Letter to the editor: We're all in this together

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Franklin D. Roosevelt once said, “Human kindness has never weakened the stamina or softened the fiber of a free people. A nation does not have to be cruel to be tough.” Ronald Reagan once said, “Live simply, love generously, care deeply [and] speak kindly.”

This nation has never been perfect, but together, we have accomplished wonderful things. The United States of America is a great experiment, and we are still a young country.

From the time of the first white settlement, people came here seeking opportunities to do things differently than the way they had always been done before. People came to these shores to practice their own religion (or none at all), to become land and homeowners, to start their own businesses, to get an education, to raise their children and to contribute to a free society.

People have come to this country for generations seeking the American dream — the idea that, according to James Truslow Adams in 1931, "Life should be better and richer and fuller for everyone, with opportunity for each according to ability or achievement" regardless of social class or circumstances of birth.

As a nation, we have made mistakes. As a nation, we have a history of decimating populations of indigenous peoples and a history of slavery. As a nation, we have discriminated against women, Native Americans, African-Americans, Asian-Americans, Hispanic-Americans, Latino-Americans, LGBTQ Americans, indigent Americans, disabled Americans and mentally ill Americans.

As a nation, we have also learned from these mistakes. We have grown and accomplished great things. We have put people on the moon. We invented rock 'n' roll. We were first in flight.

We have defended those who cannot defend themselves. We have come together when we have needed to. We have expressed human compassion and kindness in trying times.

In November 2016, we had an election where 53 percent of our electorate turned out to vote — 45.9 percent of that vote went to one candidate, and 48 percent went to another. Several months later, we are just as divided — if not more.

These are tough political times, with much discord and discontent. People are scared. People are worried. How can we begin to come together as a nation? How can we begin to breach this current divide and to heal old wounds?

Maybe we can’t, but we must try. We must start here in our own community.

Steamboat Springs is a small and caring community. We must remember kindness and embrace it.

Let us affirm everyone’s right to express themselves without harm to any and instead with kindness to all. Let us respond to each other with questions and concerns instead of insults and easy dismissals. Let us attempt to understand each other’s point of view, rather than hastily typing off nasty comments online. Let us learn from each other without name-calling. Let us build bridges instead of walls.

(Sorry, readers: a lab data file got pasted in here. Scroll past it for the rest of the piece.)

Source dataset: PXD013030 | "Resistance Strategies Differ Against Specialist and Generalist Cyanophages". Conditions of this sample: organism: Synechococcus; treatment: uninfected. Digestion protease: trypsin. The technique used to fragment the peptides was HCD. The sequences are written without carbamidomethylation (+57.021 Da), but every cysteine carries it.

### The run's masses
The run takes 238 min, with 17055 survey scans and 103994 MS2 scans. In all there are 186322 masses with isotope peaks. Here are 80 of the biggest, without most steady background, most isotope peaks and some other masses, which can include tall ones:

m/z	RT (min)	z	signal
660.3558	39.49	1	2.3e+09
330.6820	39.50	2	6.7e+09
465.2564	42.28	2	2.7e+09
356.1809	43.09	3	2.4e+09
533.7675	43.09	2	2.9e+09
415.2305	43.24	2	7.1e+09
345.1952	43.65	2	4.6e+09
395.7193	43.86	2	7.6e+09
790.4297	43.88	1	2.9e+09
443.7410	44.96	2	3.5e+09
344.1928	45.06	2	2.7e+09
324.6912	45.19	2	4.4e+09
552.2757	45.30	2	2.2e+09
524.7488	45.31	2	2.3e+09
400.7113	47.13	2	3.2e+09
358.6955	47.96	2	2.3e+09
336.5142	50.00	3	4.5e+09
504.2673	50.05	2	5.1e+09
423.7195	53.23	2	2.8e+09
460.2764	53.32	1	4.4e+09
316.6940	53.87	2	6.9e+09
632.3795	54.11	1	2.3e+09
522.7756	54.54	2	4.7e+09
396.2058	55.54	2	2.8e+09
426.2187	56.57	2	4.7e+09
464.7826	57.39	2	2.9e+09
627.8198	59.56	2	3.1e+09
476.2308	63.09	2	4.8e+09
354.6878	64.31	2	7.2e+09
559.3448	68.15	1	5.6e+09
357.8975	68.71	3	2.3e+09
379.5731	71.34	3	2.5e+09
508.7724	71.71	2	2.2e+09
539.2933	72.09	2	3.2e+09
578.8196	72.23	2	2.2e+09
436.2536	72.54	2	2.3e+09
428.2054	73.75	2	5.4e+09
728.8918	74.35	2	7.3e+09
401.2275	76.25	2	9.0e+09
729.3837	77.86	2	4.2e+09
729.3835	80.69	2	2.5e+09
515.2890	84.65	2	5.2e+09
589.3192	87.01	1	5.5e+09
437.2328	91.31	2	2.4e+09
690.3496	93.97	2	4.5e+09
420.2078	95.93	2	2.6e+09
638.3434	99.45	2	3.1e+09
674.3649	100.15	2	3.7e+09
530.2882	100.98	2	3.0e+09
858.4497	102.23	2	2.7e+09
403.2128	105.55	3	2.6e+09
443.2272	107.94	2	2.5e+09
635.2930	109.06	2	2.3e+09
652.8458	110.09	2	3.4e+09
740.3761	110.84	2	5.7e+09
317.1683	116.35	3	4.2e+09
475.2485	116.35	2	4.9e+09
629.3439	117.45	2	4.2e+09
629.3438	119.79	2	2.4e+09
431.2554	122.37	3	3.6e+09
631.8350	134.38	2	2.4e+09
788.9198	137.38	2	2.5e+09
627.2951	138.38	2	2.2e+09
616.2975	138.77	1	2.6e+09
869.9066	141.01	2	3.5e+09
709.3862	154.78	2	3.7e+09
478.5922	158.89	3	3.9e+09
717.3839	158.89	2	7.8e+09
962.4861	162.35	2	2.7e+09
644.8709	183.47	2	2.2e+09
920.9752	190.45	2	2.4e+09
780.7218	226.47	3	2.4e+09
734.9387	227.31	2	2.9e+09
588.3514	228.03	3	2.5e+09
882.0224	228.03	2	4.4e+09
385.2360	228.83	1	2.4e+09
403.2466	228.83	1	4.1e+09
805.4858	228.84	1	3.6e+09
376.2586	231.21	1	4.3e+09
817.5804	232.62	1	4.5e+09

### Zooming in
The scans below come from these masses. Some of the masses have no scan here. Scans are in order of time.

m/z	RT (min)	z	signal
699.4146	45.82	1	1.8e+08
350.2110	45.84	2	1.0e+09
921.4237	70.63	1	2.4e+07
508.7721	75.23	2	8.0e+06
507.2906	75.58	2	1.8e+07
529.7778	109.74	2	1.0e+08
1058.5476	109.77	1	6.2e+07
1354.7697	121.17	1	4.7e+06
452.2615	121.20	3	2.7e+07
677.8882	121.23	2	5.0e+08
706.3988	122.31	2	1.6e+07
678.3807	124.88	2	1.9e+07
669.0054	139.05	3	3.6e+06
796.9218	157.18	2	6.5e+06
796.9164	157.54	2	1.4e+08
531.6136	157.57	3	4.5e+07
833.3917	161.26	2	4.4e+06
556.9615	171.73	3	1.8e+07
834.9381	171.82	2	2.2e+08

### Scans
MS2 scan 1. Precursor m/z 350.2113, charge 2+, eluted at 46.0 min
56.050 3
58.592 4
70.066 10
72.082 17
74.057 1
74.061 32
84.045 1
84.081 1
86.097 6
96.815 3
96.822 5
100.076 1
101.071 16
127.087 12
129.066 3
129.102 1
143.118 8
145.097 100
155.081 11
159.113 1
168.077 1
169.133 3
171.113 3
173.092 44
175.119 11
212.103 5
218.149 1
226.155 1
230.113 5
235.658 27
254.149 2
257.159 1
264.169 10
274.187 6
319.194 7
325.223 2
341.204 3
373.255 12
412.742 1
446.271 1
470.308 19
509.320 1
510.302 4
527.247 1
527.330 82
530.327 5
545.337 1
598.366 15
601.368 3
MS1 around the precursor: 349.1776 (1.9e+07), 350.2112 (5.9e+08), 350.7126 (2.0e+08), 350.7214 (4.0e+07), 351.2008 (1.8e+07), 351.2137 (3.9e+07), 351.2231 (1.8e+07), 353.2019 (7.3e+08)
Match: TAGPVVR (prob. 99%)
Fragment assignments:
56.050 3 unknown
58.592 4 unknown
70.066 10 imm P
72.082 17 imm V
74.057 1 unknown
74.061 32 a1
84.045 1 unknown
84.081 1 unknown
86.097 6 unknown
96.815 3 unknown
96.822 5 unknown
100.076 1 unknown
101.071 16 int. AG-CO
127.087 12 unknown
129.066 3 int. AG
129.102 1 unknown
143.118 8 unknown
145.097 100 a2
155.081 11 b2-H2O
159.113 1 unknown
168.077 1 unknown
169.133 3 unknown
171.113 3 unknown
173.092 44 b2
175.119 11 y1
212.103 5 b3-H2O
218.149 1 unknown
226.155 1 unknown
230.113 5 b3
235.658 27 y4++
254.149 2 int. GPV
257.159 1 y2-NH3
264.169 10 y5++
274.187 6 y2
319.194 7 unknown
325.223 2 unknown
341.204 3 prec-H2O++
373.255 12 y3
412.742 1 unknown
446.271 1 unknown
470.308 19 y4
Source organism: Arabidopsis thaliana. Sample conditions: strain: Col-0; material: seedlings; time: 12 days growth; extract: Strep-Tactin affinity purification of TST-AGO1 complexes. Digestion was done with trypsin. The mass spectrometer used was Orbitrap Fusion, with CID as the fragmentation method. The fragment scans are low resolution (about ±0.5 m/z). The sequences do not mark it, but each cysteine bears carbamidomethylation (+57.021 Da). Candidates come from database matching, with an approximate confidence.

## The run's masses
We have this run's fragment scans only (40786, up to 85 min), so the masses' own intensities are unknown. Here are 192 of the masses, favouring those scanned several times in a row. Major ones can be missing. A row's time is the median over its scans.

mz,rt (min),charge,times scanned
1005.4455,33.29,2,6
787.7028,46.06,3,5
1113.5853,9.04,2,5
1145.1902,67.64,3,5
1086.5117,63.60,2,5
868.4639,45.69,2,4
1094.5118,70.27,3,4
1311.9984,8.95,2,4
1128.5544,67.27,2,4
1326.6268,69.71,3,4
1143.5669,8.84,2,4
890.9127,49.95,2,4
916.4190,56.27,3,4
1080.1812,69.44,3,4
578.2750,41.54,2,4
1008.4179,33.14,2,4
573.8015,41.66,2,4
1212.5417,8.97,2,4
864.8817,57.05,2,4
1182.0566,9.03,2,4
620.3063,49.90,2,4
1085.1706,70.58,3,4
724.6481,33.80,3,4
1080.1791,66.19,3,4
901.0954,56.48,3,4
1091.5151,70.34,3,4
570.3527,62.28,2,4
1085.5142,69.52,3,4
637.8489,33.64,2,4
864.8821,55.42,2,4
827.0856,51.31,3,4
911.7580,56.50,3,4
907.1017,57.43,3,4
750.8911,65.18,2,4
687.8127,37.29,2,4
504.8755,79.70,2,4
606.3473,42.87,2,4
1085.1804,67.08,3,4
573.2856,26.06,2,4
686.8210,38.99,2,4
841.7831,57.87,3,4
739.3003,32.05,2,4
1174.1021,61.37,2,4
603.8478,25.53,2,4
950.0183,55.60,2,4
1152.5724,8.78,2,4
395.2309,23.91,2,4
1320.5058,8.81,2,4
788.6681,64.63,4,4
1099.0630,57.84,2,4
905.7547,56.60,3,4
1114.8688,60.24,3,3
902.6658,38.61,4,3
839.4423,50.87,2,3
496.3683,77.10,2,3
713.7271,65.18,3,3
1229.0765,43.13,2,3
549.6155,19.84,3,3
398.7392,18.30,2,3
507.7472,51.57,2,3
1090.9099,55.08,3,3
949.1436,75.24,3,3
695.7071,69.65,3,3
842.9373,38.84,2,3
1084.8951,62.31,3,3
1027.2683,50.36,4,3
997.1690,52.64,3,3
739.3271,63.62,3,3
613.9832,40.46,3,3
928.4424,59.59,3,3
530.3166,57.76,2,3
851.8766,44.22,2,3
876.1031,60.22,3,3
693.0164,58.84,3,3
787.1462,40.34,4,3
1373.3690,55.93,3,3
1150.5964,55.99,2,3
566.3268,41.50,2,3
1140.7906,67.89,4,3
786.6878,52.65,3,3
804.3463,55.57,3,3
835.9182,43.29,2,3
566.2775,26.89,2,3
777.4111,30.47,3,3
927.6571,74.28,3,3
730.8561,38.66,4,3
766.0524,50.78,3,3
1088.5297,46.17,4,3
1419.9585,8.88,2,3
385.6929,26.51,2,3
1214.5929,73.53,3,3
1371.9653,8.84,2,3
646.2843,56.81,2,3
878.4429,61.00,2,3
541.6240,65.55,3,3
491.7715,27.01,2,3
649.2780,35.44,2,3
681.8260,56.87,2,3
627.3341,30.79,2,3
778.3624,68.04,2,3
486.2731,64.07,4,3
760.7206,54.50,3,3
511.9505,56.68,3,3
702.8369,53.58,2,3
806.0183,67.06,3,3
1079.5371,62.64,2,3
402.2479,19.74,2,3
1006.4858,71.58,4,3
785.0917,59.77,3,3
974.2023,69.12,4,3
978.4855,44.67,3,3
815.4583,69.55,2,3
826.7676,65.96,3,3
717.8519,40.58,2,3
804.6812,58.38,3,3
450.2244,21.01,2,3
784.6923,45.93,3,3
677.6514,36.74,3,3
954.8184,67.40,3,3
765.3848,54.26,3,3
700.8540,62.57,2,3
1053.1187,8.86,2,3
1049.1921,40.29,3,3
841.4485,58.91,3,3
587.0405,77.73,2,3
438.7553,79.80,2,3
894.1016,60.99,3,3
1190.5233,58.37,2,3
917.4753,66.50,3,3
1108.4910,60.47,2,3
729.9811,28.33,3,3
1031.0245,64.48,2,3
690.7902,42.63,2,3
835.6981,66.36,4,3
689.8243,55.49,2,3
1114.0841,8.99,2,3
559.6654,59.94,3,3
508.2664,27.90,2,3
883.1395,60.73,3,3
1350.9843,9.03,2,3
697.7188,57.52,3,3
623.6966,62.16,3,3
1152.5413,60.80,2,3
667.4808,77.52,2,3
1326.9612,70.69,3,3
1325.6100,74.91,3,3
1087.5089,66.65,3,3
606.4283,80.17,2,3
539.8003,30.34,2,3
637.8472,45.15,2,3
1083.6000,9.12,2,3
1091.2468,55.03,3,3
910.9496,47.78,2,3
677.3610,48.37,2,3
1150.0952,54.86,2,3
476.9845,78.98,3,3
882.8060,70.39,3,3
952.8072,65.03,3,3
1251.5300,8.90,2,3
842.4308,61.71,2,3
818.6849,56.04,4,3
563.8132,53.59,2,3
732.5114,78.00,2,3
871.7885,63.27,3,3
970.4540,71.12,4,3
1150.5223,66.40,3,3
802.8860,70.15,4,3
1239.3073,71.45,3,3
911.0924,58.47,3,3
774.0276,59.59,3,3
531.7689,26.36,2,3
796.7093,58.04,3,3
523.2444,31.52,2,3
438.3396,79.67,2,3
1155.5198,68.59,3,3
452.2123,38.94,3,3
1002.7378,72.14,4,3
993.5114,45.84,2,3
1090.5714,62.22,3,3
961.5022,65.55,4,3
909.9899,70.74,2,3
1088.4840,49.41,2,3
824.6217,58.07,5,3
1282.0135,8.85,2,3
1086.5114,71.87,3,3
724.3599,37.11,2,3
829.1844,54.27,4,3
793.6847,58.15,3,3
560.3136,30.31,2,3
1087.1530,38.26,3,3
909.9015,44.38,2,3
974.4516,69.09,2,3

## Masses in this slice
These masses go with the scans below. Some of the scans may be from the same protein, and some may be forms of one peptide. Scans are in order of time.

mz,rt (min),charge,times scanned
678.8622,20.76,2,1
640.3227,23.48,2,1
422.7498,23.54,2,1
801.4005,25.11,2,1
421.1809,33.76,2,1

A quote attributed to Plato says, “Be kind, for everyone you meet is fighting a hard battle.” We are all in this together — as citizens of this planet and of this country.

Most importantly, as citizens of Steamboat Springs, we are right here in this community right now — together. Life is challenging enough. It is important for us to be kind to each other. Let us lift each other up rather than trying to tear each other down.

There are many good people in this community. We can do this.

Thank you,

Erin Biggs, Nancy Spillane, Diane Miller, Mariana Ishida, Linda Delaney, Nancy Working, Lisa W. Berry, Betty Truelove and Nancy Porter

Steamboat Springs

Comments

Harvey Lyon 2 months ago

So I'm kind of curious, is it the 8 plus million dollars these folks cost the State of North Dakota in law enforcement and emergency services by sponsoring the protests against the pipeline? The same pipeline that was totally approved by President Obama and his crew. Or was it the 3 million dollars in direct costs to the local Indian Casino not counting the lost revenue when they had to close to feed, house, clothe and wash the protesters when the winter weather blew in. Perhaps it was the 2 plus million dollars it cost the US Army to go in and clean up all the, literally, human excrement, abandoned vehicles and other potentially hazardous waste left after the protesters got tired of "protesting"?

Maybe it was Spillane's millions of dollars spent by Colorado in her wanting free health care for all regardless if you get off a couch or not?

And now you want to come together?

My hind quarters! You guys are exactly what's wrong with this Country. You want it all, you want it now and you want someone else to pay for it!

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Erin Biggs 2 months ago

Harvey, what are your questions in the first paragraph? You say "is it...?" without finishing. Is what?

The facts are this: the water protectors at the Dakota Access Pipeline and elsewhere are fighting for you and your children and grandchildren just as much as they are fighting for their own for clean water. Clean water - or the lack thereof - affects us all. Oil will run out. We can survive without it. We cannot survive without clean water.